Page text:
Highlights from the 2015 Geneva Motor Show

X-51a test results released


October 24, 2012

Artists concept of the X-51A (Image: US Air Force)

Artists concept of the X-51A (Image: US Air Force)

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The United States Air Force (USAF) has released the results of last August’s third test of the X-51a Waverider, which resulted in the crash of the unmanned scramjet demonstrator. At a press teleconference featuring the Program Manager for Air Force Research Laboratory, Charles Brink, it was confirmed that a malfunctioning fin was the cause of the crash. However, engineers are confident of correcting the fault in time for the fourth test flight scheduled for (Northern Hemisphere) late spring or early summer of next year.

The X-51a is designed to test the technology needed to build a hypersonic missile or aircraft. The 25-foot (7.62 m) long vehicle is a combination of of a wingless cruise vehicle powered by a SJY61 supersonic combustion ramjet or scramjet engine built by Pratt & Whitney and a modified Army Tactical Missile used to boost it to near-hypersonic speeds 26 seconds after being dropped from a B-52 bomber. It’s called Waverider because it rides its own shockwave at hypersonic speeds in excess of Mach 5 (3,800 mph, 3,300 knots, 6,125 km/hr).

X-51a Waverider on wing of a B-52 (Inage: U.S. Air Force)
X-51a Waverider on wing of a B-52 (Inage: U.S. Air Force)

According to Brink, the third test went as planned with the X-51a “stack” dropping from the B-52 and the booster igniting on schedule. However, about 15.5 seconds into the flight the upper right-hand fin unlocked and deployed while the booster was still firing. The stack began to slowly corkscrew, but the booster’s guidance system managed to maintain the proper angle.

After the other three fins on the cruiser deployed and powered up, the booster fell away, but the cruiser’s onboard computer couldn't maintain control because the electrically-driven actuator of the fourth fin was damaged or locked in place. Before the scramjet engine could be ignited, the cruiser went out of control, resulting in the loss of the vehicle.

X-51a Waverider on wing of a B-52  (Image: U.S. Air Force/Mike Cassidy)

Brink said that investigations are still ongoing and aren’t expected to be completed until near the end of the year, but that at this stage software and electronics failures have been eliminated as a cause. Indications are that the fin deployed because a random vibration issue caused the assembly to vibrate harmonically while in boost phase, so that the actuator responded and sprang open.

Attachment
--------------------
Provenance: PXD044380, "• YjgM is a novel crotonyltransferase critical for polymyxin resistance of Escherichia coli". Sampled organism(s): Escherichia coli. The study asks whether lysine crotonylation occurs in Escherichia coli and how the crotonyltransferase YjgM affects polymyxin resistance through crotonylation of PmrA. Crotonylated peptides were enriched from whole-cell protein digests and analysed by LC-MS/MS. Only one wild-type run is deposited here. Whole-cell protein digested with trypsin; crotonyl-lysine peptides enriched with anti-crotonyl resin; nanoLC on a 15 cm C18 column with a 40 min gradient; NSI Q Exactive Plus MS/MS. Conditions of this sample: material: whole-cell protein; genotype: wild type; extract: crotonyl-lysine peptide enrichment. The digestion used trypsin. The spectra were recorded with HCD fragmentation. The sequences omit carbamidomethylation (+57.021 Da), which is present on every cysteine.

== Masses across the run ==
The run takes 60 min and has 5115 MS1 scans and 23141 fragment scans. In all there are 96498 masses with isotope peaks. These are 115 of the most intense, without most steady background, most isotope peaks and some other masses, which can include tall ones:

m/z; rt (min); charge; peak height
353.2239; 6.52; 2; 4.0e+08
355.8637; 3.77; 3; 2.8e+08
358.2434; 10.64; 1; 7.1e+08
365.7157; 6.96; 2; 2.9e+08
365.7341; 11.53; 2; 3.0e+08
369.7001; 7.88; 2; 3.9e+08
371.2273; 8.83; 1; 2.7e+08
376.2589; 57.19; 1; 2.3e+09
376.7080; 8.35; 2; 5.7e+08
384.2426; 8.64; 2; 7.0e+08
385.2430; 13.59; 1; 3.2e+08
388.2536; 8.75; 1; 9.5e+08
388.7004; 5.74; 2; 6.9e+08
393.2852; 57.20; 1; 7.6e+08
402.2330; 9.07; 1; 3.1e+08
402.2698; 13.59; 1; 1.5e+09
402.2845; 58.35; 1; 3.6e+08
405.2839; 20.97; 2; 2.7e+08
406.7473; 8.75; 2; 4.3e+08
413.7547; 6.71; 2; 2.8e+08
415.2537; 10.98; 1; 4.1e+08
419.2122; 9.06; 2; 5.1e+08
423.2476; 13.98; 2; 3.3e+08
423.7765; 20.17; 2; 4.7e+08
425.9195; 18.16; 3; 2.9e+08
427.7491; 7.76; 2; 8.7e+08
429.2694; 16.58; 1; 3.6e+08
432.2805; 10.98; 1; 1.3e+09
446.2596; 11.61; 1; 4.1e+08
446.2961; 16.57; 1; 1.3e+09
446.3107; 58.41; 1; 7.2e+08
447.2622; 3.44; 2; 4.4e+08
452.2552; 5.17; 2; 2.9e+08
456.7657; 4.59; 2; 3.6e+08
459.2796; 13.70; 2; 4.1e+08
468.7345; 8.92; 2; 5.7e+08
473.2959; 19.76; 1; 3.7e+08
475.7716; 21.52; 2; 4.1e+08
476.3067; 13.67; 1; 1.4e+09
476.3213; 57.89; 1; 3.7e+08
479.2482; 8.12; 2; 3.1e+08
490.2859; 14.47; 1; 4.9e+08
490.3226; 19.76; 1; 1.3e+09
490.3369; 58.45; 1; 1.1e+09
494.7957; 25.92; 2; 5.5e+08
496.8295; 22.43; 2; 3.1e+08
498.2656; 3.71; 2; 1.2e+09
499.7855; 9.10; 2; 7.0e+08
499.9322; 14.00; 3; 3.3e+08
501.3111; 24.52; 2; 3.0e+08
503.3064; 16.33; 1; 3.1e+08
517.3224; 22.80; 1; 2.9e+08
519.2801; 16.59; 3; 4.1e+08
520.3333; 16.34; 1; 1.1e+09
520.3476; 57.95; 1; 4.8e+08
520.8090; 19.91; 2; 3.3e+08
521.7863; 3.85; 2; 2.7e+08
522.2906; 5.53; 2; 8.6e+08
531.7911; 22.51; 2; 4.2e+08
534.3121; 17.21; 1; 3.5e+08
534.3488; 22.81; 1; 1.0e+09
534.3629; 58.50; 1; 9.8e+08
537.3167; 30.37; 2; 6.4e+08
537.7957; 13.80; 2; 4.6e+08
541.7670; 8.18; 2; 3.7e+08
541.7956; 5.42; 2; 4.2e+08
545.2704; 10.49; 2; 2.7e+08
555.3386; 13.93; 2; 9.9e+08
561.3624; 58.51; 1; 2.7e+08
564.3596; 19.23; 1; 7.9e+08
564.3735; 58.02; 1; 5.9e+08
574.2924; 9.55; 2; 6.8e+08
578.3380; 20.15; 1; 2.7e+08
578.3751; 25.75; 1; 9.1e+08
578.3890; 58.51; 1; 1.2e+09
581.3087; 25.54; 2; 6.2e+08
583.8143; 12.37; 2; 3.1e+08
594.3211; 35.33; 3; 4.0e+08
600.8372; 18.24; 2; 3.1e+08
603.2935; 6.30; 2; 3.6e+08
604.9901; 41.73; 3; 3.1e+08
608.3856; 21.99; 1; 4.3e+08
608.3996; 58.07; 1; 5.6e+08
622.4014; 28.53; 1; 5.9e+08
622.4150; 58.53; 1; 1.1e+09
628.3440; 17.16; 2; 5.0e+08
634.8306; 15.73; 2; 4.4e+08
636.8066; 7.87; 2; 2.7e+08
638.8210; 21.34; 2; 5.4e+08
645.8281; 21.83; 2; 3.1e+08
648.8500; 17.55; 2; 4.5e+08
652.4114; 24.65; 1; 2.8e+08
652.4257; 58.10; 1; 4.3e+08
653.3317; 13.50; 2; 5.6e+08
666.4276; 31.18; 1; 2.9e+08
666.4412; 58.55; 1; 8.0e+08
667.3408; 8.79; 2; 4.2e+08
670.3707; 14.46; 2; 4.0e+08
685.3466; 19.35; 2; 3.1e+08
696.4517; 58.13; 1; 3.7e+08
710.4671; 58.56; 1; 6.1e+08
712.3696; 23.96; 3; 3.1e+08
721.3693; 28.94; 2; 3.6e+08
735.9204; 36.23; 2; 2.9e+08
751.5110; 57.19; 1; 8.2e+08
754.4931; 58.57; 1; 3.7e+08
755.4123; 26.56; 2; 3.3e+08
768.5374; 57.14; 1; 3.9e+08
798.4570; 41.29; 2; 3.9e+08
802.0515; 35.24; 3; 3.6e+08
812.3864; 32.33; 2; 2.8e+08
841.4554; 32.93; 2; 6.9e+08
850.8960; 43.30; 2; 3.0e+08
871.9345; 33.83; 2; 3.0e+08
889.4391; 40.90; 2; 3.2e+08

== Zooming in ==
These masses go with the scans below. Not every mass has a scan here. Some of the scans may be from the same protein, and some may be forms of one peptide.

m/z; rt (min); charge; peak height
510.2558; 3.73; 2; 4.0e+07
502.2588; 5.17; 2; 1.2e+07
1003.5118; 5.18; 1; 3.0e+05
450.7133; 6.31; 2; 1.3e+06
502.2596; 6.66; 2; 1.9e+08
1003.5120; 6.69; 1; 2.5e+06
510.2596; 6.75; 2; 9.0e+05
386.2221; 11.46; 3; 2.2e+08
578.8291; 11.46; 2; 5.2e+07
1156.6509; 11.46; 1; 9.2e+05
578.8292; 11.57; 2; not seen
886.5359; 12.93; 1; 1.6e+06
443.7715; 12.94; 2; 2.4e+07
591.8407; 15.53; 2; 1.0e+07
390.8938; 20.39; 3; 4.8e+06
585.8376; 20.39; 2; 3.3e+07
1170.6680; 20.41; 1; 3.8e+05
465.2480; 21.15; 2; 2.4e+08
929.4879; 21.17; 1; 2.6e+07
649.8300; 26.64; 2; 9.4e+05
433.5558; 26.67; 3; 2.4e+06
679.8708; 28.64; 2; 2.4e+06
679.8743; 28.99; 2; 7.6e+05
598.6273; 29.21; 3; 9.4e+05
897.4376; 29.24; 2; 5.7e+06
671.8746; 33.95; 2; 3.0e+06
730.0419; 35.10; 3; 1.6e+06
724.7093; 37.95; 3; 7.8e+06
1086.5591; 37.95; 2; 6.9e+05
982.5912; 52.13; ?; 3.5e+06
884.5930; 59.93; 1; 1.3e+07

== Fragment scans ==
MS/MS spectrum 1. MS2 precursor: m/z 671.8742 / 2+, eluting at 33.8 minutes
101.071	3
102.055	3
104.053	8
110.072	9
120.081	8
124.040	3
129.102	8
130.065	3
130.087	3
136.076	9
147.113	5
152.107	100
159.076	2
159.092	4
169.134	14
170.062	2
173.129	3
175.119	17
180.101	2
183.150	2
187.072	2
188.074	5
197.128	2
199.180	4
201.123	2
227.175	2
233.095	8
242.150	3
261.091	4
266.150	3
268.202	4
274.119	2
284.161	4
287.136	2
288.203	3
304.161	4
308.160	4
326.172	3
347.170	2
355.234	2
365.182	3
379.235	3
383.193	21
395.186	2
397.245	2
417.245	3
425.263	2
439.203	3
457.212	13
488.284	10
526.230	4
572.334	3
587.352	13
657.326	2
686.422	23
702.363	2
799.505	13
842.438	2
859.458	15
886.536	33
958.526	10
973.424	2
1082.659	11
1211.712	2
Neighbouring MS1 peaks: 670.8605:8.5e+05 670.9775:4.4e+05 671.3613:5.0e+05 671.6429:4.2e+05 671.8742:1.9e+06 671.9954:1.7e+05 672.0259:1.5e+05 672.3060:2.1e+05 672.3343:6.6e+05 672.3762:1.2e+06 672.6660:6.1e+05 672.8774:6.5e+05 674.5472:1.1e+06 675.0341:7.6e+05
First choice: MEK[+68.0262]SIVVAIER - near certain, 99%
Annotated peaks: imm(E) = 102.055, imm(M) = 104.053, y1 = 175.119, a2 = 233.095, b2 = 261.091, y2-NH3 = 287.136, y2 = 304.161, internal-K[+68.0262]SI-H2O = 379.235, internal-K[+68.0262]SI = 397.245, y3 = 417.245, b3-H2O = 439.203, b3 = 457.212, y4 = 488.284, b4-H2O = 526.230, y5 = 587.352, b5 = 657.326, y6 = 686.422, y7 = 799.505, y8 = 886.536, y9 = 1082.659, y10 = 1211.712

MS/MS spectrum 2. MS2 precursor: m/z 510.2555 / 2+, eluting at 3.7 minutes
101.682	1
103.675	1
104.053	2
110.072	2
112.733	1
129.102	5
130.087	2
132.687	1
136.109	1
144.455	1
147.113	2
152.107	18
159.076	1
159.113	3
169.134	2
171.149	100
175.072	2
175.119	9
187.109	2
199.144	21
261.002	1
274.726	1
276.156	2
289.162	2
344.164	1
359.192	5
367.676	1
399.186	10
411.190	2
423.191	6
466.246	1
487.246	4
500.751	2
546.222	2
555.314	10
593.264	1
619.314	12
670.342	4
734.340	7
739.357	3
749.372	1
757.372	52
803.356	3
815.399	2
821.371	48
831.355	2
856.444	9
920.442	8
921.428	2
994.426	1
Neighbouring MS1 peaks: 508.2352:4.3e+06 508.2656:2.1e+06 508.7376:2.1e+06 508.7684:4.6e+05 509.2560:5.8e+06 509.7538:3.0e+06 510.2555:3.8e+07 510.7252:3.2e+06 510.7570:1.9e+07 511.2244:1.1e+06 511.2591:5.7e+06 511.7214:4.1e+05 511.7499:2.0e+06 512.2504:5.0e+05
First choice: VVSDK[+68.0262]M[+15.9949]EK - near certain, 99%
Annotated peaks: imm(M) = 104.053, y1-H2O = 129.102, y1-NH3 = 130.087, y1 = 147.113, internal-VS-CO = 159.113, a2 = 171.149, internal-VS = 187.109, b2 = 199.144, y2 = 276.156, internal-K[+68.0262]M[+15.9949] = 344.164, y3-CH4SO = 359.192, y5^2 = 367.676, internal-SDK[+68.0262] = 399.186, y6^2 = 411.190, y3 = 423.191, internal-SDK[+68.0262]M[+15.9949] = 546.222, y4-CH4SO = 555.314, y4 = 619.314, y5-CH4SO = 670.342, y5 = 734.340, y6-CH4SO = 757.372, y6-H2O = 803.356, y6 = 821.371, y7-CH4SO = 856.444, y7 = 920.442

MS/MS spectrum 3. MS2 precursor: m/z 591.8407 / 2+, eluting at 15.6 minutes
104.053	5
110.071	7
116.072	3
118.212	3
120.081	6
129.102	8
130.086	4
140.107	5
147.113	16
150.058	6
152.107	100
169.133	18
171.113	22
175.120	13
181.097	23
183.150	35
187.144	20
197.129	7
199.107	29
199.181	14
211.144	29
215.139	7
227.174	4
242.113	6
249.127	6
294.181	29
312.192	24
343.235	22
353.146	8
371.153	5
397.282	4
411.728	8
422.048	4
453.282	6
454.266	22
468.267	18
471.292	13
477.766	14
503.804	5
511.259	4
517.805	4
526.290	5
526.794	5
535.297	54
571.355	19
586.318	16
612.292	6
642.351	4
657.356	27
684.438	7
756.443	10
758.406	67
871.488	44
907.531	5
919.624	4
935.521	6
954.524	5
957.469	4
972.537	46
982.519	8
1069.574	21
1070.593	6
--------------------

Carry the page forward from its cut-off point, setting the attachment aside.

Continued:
Until the exact cause of the fault is determined it won’t be possible to correct it with certainty, but Brink says that the simplest fix will be to deploy the fins on the cruiser about one or two seconds after being dropped from the B-52 instead of later when the vibration problem occurred so that the fins are powered up and protected from damage.

Test firing of the SJY61 scramjet (Image: NASA)
Test firing of the SJY61 scramjet (Image: NASA)

Brink went on to say that the US$300 million project will continue and that follow-on plans are in place, though details are not available. As to the third test, he said that even though the cruiser was lost before it could start its engine, valuable data was recovered that will help in modifying the Waverider’s air intakes prior to the fourth test flight.

Source: Wright Patterson AFB

About the Author
David Szondy David Szondy is a freelance writer based in Monroe, Washington. An award-winning playwright, he has contributed to Charged and iQ magazine and is the author of the website Tales of Future Past.   All articles by David Szondy

Anyone know why they use such a massive aircraft to launch a relatively small payload?

Anthony Collett
26th October, 2012 @ 08:08 am PDT

A missile larger than two full size SUVs placed end to end or as tall as a two story building if placed on its end and presumably several tons, I should think would be too much for the hard points on the little bombers.

Michael Gene
26th October, 2012 @ 07:23 pm PDT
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